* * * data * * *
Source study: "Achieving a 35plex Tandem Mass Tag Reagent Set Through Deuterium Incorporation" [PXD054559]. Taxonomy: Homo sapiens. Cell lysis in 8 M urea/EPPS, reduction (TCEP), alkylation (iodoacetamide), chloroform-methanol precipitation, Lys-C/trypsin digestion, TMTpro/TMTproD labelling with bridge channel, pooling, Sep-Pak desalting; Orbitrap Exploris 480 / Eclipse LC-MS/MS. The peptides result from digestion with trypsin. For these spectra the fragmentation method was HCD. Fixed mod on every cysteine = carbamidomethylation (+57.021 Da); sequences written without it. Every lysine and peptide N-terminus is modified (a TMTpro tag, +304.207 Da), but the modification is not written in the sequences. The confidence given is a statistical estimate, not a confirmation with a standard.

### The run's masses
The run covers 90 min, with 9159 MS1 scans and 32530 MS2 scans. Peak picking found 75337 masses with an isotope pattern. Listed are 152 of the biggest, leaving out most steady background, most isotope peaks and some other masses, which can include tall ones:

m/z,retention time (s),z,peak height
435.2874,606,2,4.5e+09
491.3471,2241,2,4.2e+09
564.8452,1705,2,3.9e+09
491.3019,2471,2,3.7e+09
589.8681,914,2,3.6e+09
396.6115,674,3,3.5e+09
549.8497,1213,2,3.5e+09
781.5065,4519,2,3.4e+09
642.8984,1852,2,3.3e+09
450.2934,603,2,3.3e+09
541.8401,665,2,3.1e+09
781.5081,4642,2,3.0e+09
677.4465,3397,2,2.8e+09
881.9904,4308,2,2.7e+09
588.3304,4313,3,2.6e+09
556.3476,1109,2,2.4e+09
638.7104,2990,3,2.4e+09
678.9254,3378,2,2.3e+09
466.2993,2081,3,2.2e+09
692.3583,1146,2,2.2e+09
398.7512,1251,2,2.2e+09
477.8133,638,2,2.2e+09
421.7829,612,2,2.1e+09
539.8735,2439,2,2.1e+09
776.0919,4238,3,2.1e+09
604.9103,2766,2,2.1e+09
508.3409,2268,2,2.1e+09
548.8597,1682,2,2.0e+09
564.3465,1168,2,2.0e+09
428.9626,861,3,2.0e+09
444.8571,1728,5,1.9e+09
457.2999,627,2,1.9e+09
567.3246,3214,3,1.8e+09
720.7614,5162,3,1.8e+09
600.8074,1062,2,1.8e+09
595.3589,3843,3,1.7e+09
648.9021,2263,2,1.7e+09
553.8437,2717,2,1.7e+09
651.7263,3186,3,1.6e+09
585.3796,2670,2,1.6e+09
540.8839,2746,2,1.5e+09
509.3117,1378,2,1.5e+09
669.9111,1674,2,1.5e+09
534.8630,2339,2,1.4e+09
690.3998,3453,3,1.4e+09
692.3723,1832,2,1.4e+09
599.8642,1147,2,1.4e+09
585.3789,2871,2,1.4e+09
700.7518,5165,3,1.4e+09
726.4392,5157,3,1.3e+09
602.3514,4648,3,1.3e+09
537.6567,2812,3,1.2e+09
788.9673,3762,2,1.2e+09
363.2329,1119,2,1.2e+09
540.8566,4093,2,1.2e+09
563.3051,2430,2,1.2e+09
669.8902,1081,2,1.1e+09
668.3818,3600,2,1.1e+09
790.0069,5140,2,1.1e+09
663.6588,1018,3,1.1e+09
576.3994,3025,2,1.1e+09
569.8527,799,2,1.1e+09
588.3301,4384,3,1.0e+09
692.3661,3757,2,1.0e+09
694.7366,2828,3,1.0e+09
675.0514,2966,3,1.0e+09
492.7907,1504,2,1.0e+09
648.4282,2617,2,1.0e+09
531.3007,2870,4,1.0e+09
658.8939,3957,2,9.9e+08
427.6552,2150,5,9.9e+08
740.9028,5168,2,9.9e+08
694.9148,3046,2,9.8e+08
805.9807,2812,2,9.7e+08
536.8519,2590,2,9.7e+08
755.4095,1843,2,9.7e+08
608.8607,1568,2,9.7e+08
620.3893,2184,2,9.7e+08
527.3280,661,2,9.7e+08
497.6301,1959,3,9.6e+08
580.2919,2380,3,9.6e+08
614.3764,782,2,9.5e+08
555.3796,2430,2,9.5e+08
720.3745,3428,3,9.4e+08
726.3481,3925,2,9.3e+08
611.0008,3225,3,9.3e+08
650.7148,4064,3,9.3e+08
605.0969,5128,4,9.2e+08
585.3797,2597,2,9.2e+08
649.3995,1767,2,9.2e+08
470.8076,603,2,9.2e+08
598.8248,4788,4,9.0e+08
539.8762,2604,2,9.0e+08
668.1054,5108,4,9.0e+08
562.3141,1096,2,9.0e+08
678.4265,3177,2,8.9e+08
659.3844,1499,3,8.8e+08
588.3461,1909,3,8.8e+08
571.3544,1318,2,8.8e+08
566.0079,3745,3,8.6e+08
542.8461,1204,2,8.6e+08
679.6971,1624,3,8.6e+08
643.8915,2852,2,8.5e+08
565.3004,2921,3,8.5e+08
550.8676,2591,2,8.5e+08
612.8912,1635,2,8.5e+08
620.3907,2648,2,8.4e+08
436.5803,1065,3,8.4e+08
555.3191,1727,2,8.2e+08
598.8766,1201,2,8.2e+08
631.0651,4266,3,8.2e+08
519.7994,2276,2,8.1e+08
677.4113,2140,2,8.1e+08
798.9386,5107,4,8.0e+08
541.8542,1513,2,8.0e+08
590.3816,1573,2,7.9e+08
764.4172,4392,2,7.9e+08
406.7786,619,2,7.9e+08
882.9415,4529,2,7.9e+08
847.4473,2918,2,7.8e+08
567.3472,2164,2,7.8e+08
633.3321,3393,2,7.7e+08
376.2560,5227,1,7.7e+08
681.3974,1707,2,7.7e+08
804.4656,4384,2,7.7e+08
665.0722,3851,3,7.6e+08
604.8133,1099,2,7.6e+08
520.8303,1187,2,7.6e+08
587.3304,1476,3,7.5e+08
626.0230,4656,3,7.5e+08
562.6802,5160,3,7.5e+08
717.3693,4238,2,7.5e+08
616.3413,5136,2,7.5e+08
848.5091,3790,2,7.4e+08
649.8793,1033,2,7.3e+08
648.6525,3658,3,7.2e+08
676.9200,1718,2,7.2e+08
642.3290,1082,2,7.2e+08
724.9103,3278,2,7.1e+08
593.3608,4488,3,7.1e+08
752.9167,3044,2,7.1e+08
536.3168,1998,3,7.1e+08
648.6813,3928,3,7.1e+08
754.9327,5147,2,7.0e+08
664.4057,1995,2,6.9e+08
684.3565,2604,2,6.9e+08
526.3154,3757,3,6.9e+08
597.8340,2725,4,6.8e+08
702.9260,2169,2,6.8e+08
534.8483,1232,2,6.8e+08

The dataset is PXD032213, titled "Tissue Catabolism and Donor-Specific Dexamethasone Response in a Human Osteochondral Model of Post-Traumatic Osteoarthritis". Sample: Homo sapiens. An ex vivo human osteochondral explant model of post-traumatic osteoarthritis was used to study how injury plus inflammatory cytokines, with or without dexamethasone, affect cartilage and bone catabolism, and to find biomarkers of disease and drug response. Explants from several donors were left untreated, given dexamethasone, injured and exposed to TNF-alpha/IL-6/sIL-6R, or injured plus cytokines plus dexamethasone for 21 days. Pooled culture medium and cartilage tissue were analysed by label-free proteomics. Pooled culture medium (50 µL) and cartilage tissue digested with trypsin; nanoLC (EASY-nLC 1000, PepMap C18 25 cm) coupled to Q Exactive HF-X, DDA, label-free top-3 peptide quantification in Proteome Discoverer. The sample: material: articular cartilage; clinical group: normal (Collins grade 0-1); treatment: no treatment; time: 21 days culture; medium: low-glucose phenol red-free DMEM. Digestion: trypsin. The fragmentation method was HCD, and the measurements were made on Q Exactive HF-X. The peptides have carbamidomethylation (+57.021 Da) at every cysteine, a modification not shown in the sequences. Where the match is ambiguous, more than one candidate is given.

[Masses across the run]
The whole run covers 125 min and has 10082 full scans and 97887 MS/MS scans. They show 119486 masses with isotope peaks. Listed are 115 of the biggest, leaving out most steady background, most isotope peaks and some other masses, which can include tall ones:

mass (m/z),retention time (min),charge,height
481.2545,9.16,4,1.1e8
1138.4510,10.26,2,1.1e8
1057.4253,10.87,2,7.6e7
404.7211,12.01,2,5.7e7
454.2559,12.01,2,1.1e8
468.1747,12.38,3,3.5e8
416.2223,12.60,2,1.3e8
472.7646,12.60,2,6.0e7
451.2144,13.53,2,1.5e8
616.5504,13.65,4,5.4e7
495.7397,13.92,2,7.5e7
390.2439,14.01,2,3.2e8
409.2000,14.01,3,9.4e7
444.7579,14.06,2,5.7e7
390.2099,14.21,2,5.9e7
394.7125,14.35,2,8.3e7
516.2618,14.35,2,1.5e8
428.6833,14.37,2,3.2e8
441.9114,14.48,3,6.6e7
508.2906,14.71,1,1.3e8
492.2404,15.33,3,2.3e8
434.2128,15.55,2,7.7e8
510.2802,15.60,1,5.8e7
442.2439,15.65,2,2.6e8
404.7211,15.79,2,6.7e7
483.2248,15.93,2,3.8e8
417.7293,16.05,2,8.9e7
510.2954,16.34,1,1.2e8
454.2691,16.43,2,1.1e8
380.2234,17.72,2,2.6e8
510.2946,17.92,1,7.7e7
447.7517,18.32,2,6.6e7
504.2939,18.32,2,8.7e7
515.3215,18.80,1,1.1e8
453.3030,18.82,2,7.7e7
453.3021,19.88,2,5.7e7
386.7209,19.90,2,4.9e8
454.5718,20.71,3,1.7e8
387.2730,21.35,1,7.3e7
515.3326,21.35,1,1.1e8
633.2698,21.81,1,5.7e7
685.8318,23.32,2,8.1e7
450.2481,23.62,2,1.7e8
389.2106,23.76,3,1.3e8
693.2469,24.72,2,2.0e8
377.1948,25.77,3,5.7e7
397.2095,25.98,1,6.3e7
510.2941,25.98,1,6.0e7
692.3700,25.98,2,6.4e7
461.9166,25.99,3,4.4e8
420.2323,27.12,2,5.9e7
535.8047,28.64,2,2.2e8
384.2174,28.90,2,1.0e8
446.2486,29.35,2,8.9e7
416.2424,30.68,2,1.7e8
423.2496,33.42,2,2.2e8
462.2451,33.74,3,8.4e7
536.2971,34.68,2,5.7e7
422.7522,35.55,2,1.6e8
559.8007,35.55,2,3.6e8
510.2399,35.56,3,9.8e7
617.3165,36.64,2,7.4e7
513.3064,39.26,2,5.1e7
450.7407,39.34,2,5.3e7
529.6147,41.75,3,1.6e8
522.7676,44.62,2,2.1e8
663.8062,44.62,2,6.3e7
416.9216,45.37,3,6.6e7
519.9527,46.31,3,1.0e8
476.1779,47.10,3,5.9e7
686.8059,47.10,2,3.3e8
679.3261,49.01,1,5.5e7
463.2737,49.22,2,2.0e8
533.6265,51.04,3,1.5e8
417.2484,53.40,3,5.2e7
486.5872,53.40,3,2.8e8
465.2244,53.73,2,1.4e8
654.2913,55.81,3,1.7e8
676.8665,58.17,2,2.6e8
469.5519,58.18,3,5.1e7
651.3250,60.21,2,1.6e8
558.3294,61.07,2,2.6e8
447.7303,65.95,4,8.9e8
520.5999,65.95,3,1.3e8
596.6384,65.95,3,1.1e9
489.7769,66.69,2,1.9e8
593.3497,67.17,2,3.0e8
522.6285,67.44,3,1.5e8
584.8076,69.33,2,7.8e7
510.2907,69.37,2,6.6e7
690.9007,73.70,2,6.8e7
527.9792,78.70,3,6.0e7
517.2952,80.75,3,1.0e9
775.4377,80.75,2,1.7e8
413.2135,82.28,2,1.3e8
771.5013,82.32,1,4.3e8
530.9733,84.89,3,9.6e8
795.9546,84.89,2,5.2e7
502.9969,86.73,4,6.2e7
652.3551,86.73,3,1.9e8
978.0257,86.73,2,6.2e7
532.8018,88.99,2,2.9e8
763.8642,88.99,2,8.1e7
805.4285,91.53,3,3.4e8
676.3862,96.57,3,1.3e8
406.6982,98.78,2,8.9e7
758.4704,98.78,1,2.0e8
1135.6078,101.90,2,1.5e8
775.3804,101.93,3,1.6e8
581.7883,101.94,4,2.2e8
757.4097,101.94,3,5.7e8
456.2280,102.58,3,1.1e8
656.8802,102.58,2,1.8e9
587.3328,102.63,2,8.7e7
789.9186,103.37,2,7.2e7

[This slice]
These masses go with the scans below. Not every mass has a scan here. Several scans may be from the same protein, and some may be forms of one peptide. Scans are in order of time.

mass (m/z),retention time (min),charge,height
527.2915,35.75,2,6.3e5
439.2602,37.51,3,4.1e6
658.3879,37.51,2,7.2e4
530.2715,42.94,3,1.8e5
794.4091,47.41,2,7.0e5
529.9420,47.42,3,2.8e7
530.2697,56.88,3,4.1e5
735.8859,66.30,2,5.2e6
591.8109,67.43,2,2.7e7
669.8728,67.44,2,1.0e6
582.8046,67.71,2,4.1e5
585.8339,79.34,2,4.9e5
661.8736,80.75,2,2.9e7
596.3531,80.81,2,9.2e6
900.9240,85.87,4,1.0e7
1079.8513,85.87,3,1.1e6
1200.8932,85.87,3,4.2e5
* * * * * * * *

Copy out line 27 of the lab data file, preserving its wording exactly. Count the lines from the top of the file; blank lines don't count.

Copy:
421.7829,612,2,2.1e+09